MCNALLY’S NEW TITLE: Anne McNally is official at last. She’s been named fashion director of Vanity Fair based in New York. But there’s a catch — she’ll share both the title and responsibilities with Elizabeth Saltzman Walker, who’s based in London but spends a lot of time in New York. It raises the question of who really will call the shots (pun intended), but McNally isn’t a new face at the magazine. Formerly a contributing editor, she’s been with Vanity Fair since 1996 and subbed for Saltzman Walker while she was on maternity leave.
SECOND CAREER: Knitwear king Pierrot has been known to cast some off-type models for his shows in the past and Sunday, he brought out a lot of friends by showing his line on drag queens, some zombie types and Amanda Lapore. One additional model was recognizable to many editors in the crowd: designer Benjamin Cho.
“Azzedine has been one of the biggest influences in my life. He has always been such a strong, loving, fatherly figure to me. I call him Papa. His designs are indescribably unique, they are pieces of art. He knew how to make the female form look its loveliest. I have so many memories of him; my favorite might be during my first show with him in Paris. He liked me and he wanted to help me get more work. He called all his friends at Kenzo and Comme des Garcons, and asked them to book me. They said, ‘But she can’t walk!’ And he said, ‘but she has such a great ass!' His friendship and support has been the great privilege of my career. I can't imagine life without him. Repose en paix mon Papa.” - @stephanieseymour tells @wwd. #wwdfashion (📷: @steveeichner) #alaia #azzedinealaia
Azzedine Alaïa, flanked by two of his closest friends, models Stephanie Seymour and Naomi Campbell.
He designed Seymour’s dress for her 1995 wedding to Peter Brant, and treated Campbell (who famously called him Papa), like a daughter. For more on the legendary designer, tap the link in bio. #wwdfashion #alaia #azzedinealaia
Azzedine Alaïa's “I-did-it-my-way” ethos stood out starkly at a time when brands are experimenting with consumer-facing fashion shows, coed formats and trans-seasonal collections – anything to perk up lackluster sales of ready-to-wear in an age of Insta-everything. “It’s not creation anymore. This becomes a purely industrial approach,” the late designer told WWD in an interview last year. “But anyway, the rhythm of collections is so stupid. It’s unsustainable. There are too many collections.” Read more about the iconic designer’s life and work on wwd.com, link in bio. #wwdfashion #azzedinealaia (📷: @WWD Archive, 1986) #alaia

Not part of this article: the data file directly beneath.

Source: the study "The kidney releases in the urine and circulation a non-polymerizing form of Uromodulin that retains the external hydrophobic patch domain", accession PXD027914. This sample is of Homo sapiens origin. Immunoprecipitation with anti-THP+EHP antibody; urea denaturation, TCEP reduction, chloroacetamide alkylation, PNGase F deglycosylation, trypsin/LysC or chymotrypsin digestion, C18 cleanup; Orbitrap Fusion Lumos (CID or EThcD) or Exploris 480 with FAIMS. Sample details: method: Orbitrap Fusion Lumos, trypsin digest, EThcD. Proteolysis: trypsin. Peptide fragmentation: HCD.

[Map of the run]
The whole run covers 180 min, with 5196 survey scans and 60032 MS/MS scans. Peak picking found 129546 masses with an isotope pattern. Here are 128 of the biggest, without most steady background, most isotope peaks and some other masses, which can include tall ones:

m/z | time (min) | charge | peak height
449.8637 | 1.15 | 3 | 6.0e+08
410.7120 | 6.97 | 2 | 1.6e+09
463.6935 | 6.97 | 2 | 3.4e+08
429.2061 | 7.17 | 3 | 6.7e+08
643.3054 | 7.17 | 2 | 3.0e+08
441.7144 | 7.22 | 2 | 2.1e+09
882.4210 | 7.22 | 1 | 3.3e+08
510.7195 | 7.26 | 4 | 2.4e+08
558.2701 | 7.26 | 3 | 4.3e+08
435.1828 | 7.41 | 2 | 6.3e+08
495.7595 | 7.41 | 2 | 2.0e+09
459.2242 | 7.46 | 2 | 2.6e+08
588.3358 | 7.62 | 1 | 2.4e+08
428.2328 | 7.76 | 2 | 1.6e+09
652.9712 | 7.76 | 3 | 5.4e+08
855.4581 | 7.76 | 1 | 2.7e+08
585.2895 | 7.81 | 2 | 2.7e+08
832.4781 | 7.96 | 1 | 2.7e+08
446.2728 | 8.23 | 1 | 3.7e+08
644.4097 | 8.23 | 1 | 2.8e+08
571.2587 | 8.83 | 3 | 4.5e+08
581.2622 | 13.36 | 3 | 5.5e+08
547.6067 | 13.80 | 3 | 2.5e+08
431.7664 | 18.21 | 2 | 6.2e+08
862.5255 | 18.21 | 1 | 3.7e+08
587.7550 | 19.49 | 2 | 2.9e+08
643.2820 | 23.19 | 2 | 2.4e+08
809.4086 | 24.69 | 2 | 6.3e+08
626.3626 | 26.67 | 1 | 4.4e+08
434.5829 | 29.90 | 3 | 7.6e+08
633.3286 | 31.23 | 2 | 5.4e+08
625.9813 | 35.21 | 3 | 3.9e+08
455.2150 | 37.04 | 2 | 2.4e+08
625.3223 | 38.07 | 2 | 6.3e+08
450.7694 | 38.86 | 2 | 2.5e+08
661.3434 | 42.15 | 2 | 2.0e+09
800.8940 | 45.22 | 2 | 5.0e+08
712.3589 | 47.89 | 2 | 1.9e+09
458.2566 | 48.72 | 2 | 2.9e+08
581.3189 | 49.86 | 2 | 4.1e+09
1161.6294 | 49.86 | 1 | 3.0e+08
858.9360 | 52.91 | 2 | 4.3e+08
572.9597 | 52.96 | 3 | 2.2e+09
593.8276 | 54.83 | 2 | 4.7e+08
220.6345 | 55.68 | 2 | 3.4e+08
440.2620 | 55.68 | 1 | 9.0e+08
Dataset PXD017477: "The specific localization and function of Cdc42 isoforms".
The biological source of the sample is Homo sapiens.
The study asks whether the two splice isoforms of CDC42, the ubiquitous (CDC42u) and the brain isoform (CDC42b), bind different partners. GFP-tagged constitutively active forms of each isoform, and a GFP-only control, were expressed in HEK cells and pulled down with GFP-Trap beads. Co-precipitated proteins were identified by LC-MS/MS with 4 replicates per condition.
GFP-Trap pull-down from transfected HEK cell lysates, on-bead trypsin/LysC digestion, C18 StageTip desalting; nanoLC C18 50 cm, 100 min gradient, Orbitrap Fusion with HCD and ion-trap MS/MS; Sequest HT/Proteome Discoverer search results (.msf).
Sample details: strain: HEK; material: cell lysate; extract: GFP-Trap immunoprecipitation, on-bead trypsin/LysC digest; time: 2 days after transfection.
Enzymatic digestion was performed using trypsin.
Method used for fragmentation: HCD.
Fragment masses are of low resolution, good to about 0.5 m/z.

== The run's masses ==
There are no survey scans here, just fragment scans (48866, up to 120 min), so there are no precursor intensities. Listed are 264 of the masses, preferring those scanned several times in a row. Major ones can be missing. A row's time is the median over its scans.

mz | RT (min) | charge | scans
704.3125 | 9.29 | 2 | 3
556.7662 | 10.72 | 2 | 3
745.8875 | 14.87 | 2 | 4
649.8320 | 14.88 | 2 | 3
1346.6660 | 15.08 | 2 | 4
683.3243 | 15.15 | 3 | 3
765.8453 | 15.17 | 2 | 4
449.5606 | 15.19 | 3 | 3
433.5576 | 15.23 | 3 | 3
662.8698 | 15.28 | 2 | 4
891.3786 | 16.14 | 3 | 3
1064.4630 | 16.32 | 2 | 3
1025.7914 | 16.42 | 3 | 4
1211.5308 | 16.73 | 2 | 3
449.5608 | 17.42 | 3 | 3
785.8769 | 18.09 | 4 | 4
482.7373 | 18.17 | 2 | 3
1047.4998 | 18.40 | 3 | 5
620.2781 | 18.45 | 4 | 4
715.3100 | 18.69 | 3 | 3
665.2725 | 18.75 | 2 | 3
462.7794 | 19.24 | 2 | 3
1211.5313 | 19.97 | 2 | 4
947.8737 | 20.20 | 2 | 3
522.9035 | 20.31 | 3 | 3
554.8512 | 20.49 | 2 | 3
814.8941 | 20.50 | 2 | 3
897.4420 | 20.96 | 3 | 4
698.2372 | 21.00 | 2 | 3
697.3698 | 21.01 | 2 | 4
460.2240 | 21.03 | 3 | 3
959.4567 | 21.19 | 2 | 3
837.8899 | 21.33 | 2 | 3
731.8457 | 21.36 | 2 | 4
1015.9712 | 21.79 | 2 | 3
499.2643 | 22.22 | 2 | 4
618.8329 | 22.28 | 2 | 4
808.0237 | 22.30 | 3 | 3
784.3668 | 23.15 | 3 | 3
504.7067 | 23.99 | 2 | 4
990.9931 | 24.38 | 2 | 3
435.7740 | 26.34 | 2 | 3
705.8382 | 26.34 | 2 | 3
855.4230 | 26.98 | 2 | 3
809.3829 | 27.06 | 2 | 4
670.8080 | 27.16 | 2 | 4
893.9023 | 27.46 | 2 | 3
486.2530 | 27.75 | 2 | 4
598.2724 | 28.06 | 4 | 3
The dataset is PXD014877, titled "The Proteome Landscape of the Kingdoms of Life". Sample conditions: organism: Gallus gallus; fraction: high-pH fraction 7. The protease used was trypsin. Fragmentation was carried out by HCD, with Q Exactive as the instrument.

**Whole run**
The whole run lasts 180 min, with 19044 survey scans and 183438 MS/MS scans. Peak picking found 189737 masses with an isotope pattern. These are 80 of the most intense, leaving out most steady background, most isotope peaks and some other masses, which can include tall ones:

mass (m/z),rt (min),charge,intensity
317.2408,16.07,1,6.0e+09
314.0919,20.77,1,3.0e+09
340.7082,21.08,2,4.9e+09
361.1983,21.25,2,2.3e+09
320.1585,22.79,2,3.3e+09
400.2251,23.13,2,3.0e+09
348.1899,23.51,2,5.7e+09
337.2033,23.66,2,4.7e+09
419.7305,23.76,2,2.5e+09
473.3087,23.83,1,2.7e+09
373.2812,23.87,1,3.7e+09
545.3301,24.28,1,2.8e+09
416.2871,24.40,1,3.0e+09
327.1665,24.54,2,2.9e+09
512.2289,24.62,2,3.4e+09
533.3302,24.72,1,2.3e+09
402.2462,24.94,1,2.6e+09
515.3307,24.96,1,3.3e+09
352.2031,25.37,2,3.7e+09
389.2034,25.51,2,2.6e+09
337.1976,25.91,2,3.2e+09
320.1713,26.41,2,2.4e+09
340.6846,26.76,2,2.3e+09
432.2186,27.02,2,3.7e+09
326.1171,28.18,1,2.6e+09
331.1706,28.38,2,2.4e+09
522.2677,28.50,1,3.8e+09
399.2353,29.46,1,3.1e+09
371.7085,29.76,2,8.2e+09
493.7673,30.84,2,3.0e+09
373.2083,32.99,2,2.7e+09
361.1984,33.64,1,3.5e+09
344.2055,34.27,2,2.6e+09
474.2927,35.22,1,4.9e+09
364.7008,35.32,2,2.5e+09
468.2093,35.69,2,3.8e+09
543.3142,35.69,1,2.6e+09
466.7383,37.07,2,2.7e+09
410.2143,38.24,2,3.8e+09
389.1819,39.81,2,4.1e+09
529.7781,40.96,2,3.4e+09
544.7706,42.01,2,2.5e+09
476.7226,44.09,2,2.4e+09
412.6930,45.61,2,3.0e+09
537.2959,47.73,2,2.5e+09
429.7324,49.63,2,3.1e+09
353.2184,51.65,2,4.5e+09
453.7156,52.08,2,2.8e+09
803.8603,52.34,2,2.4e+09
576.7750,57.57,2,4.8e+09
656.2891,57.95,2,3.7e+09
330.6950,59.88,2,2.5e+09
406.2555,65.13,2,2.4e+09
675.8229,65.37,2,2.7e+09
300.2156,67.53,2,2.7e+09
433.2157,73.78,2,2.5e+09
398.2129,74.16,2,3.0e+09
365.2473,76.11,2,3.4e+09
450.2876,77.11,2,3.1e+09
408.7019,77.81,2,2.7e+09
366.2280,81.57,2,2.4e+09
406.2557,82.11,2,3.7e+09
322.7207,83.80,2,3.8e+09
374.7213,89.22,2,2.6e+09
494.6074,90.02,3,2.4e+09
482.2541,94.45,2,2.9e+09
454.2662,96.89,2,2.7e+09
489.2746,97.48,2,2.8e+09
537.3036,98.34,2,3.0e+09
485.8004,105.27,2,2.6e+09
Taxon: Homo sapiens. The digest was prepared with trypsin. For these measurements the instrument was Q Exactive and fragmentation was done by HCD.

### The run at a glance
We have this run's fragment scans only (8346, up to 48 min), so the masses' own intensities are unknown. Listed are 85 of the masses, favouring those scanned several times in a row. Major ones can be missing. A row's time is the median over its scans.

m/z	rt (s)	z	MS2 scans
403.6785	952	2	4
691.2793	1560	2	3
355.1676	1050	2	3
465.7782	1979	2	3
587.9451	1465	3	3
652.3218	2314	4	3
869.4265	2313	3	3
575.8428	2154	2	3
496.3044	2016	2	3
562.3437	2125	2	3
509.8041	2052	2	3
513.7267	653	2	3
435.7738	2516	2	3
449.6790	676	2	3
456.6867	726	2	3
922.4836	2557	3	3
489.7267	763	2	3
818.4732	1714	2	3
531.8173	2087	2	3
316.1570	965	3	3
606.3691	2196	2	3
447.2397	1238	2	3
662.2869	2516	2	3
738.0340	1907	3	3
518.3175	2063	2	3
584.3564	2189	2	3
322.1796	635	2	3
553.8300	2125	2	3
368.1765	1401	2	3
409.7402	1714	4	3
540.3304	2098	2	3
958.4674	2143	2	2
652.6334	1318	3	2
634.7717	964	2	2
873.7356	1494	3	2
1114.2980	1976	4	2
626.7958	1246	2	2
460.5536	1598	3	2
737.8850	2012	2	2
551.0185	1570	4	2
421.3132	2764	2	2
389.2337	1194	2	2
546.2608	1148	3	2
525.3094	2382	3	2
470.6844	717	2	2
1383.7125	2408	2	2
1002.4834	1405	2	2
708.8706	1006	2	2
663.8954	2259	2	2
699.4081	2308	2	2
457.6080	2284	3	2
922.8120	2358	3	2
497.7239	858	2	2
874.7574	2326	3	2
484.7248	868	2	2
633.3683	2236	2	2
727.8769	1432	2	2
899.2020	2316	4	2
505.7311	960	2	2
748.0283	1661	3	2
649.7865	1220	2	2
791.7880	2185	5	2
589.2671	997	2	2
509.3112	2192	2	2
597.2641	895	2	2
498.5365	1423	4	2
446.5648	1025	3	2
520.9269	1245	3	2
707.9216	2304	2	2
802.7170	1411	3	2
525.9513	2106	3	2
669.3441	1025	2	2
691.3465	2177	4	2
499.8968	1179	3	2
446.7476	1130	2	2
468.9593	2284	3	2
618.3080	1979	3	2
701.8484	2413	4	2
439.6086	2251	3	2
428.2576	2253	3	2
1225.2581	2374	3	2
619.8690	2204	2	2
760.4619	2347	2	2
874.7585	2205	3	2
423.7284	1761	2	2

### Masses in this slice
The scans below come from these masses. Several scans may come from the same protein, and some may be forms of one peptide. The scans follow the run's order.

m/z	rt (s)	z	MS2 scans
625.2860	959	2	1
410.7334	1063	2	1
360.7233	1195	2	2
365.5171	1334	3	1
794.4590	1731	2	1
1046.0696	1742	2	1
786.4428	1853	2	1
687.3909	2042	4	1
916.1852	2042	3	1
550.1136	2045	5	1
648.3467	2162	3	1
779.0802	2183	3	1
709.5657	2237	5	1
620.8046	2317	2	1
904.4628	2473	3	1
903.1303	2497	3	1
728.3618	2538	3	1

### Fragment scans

Sneaker reselling app @goat’s latest exhibit, "The Greatest: New York," tells the story of New York's sneaker culture. To celebrate the exhibit, an intimate crowd gathered on Thursday night at the pop-up gallery space, located at Platform in Culver City, to hear guest speaker and illustrator @esymai talk about her own rise in streetwear and women in the business. "For me I'm just someone who is creative. I like to create things," said Chang. #wwdfashion
Azzedine Alaïa, one of the most iconic couturiers of the modern era whose body-con designs defined Eighties fashion, has died in Paris. The diminutive Tunisian-born designer, known for his structured knitted dresses with fitted waists and impeccably cut, figure-hugging second skin silhouettes was deeply admired by his peers, and counted supermodel Naomi Campbell - his adoptive daughter - among his inner circle, one of a gang of glamazons including Farida Khelfa, Carla Bruni and Stephanie Seymour who became ambassadors of his style. (📷: Alexandre Guirkinger) #wwdblast